Like origami in reverse, the songs take time to unravel, exposing classic melodies from the simplest of chord structures. Built on a bed of dextrously-plucked nylon acoustics, the tunes tumble as jaw-droppingly effortless as the acrobats at the Cirque du Soleil. It’s all in the carefully considered arrangements; tinkling piano, weeping pedal steel, an occasional Springsteen-esque yearning harmonica, dust-blown sweeping strings in every other coda…….it’s ‘proper’ music, played expertly.

The band’s undeniable influences are all over it, from One Horse Town‘s opening Simon & Garfunkel flourish on the nylons and lightning-fast ascending riff last heard flying off the grooves on Bob Dylan’s I Want You, to the keening, Don and Phil-influenced “tell me if you see-eeee her,” from the track of the same name. Rod Stewart could do worse than involve himself in a cover of the crashing When We Were Kings. 12 string Rickenbackers tease out a widescreen Caledonian epic that manages to be both anthemic and reflective. There’s even a drop-out in the middle where ol’ Rod can do that leaning back with the microphone pose he’s been perfecting since The Faces. It’d be the perfect song for getting him back to what he was once good at.

In an era where bands don’t really release singles in the traditional sense, tracks such as Hard Times For A Good Man and I Hope We Don’t Fall In Love were the obvious promotional tracks to release to influential radio folks, but dig deeper and you’ll find the likes of Here And Gone or Peace Of Mind, with its banjo-led hillbilly hoedown by Travis vibe the track most likely to break out the social dancing round these parts.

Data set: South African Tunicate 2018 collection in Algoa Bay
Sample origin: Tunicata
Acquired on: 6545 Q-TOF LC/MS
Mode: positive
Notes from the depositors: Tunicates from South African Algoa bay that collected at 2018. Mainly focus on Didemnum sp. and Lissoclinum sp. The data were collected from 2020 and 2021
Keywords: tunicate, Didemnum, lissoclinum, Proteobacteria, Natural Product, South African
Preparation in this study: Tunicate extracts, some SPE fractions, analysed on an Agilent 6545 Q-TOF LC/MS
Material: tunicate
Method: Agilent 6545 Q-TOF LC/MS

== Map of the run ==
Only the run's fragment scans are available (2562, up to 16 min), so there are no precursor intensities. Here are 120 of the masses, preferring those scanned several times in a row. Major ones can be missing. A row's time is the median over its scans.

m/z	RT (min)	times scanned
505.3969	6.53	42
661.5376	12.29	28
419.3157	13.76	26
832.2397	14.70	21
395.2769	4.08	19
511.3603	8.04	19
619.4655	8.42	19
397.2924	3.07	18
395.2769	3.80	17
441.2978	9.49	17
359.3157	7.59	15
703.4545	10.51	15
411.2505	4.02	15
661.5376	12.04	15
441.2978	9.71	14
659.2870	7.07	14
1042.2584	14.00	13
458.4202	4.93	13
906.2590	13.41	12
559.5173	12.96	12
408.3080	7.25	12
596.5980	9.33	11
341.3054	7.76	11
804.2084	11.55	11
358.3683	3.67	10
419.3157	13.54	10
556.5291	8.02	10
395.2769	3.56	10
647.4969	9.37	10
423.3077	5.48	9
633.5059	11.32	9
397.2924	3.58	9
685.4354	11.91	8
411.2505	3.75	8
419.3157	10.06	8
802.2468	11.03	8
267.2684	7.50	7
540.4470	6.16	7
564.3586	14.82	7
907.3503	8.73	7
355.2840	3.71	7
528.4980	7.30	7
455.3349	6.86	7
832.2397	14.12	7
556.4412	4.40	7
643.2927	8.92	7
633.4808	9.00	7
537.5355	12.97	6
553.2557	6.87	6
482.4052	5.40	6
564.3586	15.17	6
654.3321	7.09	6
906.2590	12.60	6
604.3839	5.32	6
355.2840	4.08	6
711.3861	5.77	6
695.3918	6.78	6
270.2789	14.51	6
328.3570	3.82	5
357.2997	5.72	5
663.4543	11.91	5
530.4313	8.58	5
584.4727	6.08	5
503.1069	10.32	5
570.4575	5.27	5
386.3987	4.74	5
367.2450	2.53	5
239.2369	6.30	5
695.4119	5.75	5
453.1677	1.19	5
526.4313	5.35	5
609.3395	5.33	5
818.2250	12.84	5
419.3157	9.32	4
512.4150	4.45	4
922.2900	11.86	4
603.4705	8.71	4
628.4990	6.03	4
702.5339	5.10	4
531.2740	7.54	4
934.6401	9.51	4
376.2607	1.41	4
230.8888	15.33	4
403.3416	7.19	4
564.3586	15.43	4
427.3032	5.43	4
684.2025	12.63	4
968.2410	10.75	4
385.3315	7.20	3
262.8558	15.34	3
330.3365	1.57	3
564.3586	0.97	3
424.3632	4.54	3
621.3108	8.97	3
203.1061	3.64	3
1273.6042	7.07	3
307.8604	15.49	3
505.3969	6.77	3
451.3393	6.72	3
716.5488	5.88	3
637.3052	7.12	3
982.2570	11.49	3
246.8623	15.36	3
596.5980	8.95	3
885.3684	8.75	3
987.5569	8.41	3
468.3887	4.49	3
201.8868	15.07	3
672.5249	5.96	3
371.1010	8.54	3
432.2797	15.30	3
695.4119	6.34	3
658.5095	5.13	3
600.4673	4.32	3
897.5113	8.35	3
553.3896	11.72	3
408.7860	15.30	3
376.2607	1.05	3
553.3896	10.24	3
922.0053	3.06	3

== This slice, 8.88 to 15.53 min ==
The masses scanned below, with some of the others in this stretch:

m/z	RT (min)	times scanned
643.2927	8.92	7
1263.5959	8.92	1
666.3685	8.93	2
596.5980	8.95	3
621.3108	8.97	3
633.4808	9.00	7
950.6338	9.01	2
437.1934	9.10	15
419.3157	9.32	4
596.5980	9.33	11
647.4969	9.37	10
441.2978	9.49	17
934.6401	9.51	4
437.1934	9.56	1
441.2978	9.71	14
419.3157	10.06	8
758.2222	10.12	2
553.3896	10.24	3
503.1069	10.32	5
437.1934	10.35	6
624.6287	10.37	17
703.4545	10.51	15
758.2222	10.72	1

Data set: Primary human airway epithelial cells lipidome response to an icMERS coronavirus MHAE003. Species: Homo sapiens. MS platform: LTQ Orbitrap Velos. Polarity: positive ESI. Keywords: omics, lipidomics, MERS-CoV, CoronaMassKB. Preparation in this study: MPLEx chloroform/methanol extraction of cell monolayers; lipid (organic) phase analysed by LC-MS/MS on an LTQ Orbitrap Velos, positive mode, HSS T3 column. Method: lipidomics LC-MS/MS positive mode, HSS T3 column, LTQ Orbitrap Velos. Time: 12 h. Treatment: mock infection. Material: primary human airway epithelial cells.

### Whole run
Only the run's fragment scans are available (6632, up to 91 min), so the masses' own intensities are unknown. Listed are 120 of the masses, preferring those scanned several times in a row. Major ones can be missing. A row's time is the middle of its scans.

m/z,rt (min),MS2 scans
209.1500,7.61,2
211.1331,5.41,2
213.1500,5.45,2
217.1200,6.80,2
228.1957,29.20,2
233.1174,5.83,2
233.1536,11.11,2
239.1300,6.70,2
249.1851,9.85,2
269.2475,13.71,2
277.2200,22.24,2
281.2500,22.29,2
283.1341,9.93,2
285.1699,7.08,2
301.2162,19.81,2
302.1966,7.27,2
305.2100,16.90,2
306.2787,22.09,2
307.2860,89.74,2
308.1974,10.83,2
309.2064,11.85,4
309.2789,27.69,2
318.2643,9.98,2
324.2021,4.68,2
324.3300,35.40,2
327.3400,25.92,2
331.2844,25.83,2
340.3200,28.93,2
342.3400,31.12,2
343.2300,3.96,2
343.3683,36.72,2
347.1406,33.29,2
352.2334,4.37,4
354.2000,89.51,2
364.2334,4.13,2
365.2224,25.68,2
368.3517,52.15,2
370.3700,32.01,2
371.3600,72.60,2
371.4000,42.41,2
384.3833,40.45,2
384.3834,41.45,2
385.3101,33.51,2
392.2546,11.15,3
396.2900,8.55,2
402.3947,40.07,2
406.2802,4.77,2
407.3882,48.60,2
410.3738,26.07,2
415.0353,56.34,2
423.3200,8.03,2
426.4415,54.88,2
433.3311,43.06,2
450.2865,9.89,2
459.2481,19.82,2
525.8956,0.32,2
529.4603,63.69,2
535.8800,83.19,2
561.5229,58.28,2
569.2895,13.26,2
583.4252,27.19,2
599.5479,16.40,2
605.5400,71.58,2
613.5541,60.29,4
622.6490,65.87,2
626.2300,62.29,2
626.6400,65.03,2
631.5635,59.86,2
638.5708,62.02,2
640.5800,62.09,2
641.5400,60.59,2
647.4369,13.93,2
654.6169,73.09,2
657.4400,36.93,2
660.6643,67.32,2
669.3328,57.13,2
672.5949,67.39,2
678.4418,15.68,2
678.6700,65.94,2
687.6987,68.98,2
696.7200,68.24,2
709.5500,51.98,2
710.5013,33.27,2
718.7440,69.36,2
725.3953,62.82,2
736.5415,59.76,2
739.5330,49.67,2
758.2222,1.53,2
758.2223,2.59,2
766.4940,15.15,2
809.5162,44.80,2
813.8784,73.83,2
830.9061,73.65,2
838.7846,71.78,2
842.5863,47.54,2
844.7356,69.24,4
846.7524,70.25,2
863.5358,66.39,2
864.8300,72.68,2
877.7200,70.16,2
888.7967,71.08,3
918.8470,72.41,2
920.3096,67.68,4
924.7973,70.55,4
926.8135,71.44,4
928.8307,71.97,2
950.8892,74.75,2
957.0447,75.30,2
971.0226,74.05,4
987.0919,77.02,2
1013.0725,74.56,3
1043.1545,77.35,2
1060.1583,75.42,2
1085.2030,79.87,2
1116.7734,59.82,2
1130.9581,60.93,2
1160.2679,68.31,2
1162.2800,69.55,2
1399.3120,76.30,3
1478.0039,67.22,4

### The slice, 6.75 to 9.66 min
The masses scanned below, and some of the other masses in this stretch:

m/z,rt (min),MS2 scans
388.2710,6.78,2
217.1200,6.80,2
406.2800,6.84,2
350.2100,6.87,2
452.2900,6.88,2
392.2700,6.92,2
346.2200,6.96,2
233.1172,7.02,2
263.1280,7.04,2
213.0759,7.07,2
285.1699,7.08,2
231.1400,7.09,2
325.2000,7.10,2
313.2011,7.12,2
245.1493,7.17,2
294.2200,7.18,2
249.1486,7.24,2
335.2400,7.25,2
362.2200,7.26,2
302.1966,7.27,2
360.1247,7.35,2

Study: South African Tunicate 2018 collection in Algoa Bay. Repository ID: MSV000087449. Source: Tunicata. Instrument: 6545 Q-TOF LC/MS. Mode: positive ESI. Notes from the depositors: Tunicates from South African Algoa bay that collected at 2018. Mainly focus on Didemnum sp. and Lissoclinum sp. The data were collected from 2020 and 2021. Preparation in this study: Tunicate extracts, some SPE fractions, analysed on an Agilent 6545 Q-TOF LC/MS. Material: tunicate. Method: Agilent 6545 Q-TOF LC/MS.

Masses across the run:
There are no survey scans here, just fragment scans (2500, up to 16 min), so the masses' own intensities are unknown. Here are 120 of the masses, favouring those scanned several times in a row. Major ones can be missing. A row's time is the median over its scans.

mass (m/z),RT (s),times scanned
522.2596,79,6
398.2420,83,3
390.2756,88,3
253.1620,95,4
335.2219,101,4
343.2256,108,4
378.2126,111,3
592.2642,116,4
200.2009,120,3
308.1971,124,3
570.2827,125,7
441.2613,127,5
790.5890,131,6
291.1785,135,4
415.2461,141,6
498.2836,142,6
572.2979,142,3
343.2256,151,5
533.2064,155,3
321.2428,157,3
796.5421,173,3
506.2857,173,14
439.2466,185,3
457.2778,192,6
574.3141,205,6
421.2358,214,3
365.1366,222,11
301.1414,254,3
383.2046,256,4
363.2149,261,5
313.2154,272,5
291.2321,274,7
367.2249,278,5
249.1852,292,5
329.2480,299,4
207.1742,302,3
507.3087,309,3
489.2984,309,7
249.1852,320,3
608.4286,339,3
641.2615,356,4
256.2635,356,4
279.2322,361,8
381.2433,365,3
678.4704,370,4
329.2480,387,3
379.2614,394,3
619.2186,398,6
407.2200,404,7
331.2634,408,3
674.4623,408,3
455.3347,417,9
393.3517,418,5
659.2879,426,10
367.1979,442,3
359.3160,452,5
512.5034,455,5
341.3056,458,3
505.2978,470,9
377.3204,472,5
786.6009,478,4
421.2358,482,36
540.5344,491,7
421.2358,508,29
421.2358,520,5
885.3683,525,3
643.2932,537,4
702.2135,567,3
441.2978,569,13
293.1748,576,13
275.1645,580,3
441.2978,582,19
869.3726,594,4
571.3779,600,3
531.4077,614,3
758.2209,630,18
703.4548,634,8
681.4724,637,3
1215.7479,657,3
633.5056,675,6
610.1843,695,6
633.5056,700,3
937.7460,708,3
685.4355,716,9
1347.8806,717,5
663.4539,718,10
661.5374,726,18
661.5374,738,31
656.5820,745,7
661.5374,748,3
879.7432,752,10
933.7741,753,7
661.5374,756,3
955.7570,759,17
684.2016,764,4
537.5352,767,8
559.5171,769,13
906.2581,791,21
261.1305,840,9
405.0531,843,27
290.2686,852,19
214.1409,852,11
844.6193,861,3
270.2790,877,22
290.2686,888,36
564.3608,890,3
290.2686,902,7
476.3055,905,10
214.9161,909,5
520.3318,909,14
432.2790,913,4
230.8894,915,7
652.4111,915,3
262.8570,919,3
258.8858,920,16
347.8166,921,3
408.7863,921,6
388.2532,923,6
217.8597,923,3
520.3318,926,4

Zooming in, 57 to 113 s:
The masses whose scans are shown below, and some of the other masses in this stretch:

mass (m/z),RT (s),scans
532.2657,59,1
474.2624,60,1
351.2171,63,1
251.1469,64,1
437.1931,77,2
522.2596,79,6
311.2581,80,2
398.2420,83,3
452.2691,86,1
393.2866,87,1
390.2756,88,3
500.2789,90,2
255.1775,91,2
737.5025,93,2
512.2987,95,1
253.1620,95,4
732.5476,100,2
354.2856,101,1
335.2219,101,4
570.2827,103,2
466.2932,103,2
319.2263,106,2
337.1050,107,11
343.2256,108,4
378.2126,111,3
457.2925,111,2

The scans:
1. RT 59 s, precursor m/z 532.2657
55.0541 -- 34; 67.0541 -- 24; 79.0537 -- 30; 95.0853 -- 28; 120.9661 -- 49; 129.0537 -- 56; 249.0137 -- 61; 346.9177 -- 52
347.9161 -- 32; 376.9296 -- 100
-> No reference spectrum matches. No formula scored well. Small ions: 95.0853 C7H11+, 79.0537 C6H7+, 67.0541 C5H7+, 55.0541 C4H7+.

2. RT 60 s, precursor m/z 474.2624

My favourite track is buried deep on side two. Hang Me Out To Dry, the penultimate track, has a pretty, cascading guitar riff the equal of anything Paul McCartney recorded in his first post-Beatles years. Little shattered jewels of crystalline melody float on a sea of harpsichord and woozy, wonked-out synth. The whole thing reminds me very much of Elliott Smith, and that’s no bad thing at all. It’s so unlike the rest of the album I fear it’ll be forever overlooked by those seeking potential radio-friendly hits – of which, as you now know, there are at least half a dozen. Hang Me Out To Dry though is the diamond in a field of gold.

The whole record has a terrific ambience. It’s airy and spacious and in places brings to mind Neil Young’s last great masterpiece, Harvest Moon. Much of the credit for this must go to mastering engineer Frank Arkwright. Based at Abbey Road, he’s the man Johnny Marr trusted with the task of remastering The Smiths back catalogue a few years ago. Arkwright’s magic touch is all over Coldplay’s The Scientist, Arcade Fire’s Neon Bible and a whole host of respected records. He’s an inspired choice, no doubt costly, but the results are outstanding.

Packaged lovingly in gatefold vinyl, the finished record is a thing of beauty. The brothers, you feel, have put everything into this release. From the detail on the labels themselves, to the sepia-tinted artwork, to the carefully placed picture (of their parents?) that sits atop the piano on the front cover, everything has been carefully considered. Make no mistake, this is proper heart and soul music. It may be King Of Birds’ one shot at releasing a record (I sincerely hope not), but man!, they’ve gone all out to ensure that, should this be the case, they’ve made their mark with a masterful piece of work.